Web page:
There is no single cause of testicular cancer however, the number of men who develop it is on the increase and research is being done to find out how to prevent this, but some factors seem to increase the risk of developing it
The following factors are known to increase the risk of developing testicular cancer:
Cryptorchidism (undescended testicle)
Men with a history of undescended testicles have a higher risk of testicular cancer. Normally, the testicles form in the abdomen of the foetus and descend into the scrotum before birth. Males can be born with an undescended testicle on one or both sides because of a failure of this process. The exact cause of this developmental abnormality is still unclear. Surgery to bring the testicle into the scrotum (orchiopexy) is performed if the testicle does not descend on its own, usually during the first year of life.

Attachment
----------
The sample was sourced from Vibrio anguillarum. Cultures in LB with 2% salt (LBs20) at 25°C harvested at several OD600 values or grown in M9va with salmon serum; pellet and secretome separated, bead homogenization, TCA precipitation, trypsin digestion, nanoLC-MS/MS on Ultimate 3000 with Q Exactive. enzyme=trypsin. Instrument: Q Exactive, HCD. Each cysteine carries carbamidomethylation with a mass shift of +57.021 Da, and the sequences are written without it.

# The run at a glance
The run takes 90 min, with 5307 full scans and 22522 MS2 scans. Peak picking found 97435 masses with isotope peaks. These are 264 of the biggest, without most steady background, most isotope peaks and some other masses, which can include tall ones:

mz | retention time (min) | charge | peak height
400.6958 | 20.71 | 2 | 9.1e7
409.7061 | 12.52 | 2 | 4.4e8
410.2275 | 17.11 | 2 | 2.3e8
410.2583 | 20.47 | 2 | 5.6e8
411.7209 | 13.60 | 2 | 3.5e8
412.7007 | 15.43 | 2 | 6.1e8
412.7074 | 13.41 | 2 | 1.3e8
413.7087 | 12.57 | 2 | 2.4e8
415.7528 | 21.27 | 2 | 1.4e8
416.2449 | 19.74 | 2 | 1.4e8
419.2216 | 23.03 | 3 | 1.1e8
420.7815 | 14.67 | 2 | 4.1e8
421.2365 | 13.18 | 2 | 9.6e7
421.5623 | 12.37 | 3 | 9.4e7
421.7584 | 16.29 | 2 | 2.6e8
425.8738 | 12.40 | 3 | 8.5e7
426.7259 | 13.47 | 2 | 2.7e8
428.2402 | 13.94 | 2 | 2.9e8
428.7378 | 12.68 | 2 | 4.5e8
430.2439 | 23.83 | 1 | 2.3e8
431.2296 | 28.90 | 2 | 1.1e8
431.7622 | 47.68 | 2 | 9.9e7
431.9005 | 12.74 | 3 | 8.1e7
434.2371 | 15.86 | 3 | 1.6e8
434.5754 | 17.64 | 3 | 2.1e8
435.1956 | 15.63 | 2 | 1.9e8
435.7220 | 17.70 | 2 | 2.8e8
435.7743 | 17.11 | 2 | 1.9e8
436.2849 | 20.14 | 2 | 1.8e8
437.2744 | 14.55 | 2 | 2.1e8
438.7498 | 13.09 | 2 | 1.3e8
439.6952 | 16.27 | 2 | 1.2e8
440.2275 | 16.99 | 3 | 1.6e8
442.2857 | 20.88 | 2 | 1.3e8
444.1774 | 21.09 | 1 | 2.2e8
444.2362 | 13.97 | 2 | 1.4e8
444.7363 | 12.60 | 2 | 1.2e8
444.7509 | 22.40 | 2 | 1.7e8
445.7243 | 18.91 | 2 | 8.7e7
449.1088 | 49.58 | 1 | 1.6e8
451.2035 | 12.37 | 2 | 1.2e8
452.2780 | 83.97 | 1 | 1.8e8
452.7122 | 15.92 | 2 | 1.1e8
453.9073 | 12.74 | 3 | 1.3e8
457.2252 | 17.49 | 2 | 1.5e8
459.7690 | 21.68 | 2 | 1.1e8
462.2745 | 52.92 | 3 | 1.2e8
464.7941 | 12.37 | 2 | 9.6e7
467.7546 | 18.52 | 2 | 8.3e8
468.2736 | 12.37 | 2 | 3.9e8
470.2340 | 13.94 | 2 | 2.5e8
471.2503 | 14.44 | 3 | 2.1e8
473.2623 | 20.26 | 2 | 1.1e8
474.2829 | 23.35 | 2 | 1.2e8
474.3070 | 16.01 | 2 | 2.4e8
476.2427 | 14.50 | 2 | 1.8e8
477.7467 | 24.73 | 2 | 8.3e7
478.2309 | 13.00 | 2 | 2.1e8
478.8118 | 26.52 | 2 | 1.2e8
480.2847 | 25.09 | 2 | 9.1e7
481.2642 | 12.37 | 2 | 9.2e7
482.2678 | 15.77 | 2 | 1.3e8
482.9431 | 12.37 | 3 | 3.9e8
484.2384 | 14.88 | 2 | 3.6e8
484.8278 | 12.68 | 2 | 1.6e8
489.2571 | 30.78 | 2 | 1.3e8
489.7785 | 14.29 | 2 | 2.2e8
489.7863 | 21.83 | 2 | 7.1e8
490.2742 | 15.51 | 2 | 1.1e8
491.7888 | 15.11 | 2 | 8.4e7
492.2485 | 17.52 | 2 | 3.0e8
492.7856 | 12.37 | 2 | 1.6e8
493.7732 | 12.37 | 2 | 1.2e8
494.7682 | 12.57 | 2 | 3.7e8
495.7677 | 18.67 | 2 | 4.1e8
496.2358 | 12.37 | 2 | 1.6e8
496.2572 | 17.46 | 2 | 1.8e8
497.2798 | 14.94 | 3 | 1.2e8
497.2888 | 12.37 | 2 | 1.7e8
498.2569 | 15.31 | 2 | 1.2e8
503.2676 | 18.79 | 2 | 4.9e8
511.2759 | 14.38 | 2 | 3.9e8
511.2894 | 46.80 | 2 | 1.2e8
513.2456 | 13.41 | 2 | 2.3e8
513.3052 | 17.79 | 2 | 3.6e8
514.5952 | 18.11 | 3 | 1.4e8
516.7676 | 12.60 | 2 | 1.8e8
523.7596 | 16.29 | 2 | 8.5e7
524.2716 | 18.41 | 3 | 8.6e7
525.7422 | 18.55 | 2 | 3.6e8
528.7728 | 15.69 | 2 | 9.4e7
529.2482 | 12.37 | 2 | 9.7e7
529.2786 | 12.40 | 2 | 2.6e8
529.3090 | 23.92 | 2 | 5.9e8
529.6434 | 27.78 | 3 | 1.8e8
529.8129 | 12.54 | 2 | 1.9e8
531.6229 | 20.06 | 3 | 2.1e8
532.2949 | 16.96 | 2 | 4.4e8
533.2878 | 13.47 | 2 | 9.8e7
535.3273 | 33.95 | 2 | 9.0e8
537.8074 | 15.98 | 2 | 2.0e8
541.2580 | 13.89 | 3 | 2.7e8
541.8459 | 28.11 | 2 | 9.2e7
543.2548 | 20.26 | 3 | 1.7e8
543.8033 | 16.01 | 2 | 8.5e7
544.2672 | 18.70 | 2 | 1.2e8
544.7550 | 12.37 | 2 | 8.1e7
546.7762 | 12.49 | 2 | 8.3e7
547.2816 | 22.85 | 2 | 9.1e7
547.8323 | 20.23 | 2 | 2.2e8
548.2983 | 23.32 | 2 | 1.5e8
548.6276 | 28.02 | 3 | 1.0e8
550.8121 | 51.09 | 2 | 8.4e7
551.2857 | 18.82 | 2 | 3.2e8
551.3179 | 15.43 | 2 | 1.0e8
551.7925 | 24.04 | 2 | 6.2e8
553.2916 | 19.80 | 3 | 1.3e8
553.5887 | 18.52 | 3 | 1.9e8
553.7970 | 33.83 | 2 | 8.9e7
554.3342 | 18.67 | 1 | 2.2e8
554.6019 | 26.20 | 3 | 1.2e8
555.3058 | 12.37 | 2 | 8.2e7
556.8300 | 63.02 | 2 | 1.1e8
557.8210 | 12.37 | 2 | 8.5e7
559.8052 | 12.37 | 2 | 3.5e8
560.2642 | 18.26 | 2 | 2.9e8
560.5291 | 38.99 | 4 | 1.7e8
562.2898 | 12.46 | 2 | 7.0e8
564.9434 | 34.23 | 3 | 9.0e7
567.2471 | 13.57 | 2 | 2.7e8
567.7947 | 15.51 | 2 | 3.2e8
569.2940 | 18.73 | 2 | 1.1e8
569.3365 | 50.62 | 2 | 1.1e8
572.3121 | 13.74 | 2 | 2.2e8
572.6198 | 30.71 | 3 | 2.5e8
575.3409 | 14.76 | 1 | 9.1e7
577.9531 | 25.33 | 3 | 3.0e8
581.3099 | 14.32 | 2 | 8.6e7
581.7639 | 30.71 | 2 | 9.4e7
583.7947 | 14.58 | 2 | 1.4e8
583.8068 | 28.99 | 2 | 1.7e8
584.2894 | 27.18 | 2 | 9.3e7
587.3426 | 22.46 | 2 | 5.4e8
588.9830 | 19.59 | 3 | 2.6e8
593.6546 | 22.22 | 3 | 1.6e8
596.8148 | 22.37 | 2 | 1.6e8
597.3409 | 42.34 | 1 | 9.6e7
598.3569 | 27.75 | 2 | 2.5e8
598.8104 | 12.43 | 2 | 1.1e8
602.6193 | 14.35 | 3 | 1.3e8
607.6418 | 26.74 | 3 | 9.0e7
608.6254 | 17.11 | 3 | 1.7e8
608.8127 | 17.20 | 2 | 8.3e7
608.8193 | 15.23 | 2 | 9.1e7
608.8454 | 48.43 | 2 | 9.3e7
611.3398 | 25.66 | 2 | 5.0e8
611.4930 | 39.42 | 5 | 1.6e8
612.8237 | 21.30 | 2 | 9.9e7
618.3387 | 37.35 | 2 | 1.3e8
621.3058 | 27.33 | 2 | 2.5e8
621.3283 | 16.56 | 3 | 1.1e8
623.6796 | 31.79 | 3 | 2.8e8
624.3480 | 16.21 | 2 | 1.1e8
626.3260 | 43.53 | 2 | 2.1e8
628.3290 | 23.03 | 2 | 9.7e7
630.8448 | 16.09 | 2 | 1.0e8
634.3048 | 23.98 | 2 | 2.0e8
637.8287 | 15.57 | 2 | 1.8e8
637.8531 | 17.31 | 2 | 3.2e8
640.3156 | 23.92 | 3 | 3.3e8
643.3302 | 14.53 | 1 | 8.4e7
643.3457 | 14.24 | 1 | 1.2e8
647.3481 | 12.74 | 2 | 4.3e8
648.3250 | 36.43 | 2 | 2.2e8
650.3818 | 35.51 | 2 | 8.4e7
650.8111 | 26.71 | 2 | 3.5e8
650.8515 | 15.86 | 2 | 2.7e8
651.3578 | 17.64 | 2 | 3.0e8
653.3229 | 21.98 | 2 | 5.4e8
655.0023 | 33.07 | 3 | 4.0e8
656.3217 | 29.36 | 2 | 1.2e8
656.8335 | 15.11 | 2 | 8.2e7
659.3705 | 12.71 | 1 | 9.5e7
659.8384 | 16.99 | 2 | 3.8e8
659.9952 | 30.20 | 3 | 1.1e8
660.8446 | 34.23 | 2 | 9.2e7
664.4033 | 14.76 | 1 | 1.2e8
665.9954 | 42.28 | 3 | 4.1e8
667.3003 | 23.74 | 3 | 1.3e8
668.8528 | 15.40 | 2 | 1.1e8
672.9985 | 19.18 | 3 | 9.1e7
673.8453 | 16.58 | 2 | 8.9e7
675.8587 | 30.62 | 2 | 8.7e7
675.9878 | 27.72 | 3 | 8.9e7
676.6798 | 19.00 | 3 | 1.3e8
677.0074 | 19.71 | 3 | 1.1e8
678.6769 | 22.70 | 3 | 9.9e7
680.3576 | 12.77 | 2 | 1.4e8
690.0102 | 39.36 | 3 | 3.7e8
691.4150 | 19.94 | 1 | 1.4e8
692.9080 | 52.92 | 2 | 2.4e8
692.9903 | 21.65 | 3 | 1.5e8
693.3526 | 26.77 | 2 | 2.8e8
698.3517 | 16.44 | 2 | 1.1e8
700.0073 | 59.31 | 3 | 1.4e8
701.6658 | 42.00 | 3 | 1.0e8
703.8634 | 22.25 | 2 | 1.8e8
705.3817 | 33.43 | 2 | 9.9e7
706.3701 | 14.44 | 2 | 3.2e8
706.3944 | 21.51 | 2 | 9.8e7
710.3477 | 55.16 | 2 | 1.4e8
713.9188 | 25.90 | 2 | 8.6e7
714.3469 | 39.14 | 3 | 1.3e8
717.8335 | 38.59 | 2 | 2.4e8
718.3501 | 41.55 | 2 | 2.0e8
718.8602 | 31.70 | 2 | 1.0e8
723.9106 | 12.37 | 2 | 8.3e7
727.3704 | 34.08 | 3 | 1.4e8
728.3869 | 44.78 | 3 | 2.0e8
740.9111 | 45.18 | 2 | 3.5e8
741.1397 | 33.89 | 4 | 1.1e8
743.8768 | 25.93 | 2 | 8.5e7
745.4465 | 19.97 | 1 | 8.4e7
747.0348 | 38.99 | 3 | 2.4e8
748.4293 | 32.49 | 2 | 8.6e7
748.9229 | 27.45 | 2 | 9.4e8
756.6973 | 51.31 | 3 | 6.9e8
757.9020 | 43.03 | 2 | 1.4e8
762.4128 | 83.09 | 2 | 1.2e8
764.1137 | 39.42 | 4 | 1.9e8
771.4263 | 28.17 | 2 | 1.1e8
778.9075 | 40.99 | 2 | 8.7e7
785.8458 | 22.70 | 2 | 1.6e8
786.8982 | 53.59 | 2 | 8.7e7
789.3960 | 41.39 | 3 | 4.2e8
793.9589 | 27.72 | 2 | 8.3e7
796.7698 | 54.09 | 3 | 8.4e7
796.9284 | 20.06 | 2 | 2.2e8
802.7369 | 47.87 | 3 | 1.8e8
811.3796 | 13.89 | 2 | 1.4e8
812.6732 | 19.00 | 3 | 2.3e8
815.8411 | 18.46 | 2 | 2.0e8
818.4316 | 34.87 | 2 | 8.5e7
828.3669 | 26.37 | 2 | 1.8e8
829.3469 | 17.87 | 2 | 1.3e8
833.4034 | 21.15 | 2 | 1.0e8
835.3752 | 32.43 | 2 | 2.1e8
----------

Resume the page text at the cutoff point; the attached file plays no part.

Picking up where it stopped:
Family history of testicular cancer
The brothers and sons of a male diagnosed with testicular cancer have a higher risk of developing testicular cancer themselves. Genetics may play a role in the development of testicular cancer.
History of testicular cancer
Having testicular cancer or carcinoma in situ (CIS) in one testicle increases the chances of testicular cancer developing in the other testicle.
But remember some men develop testicular cancer without any of these risk factors.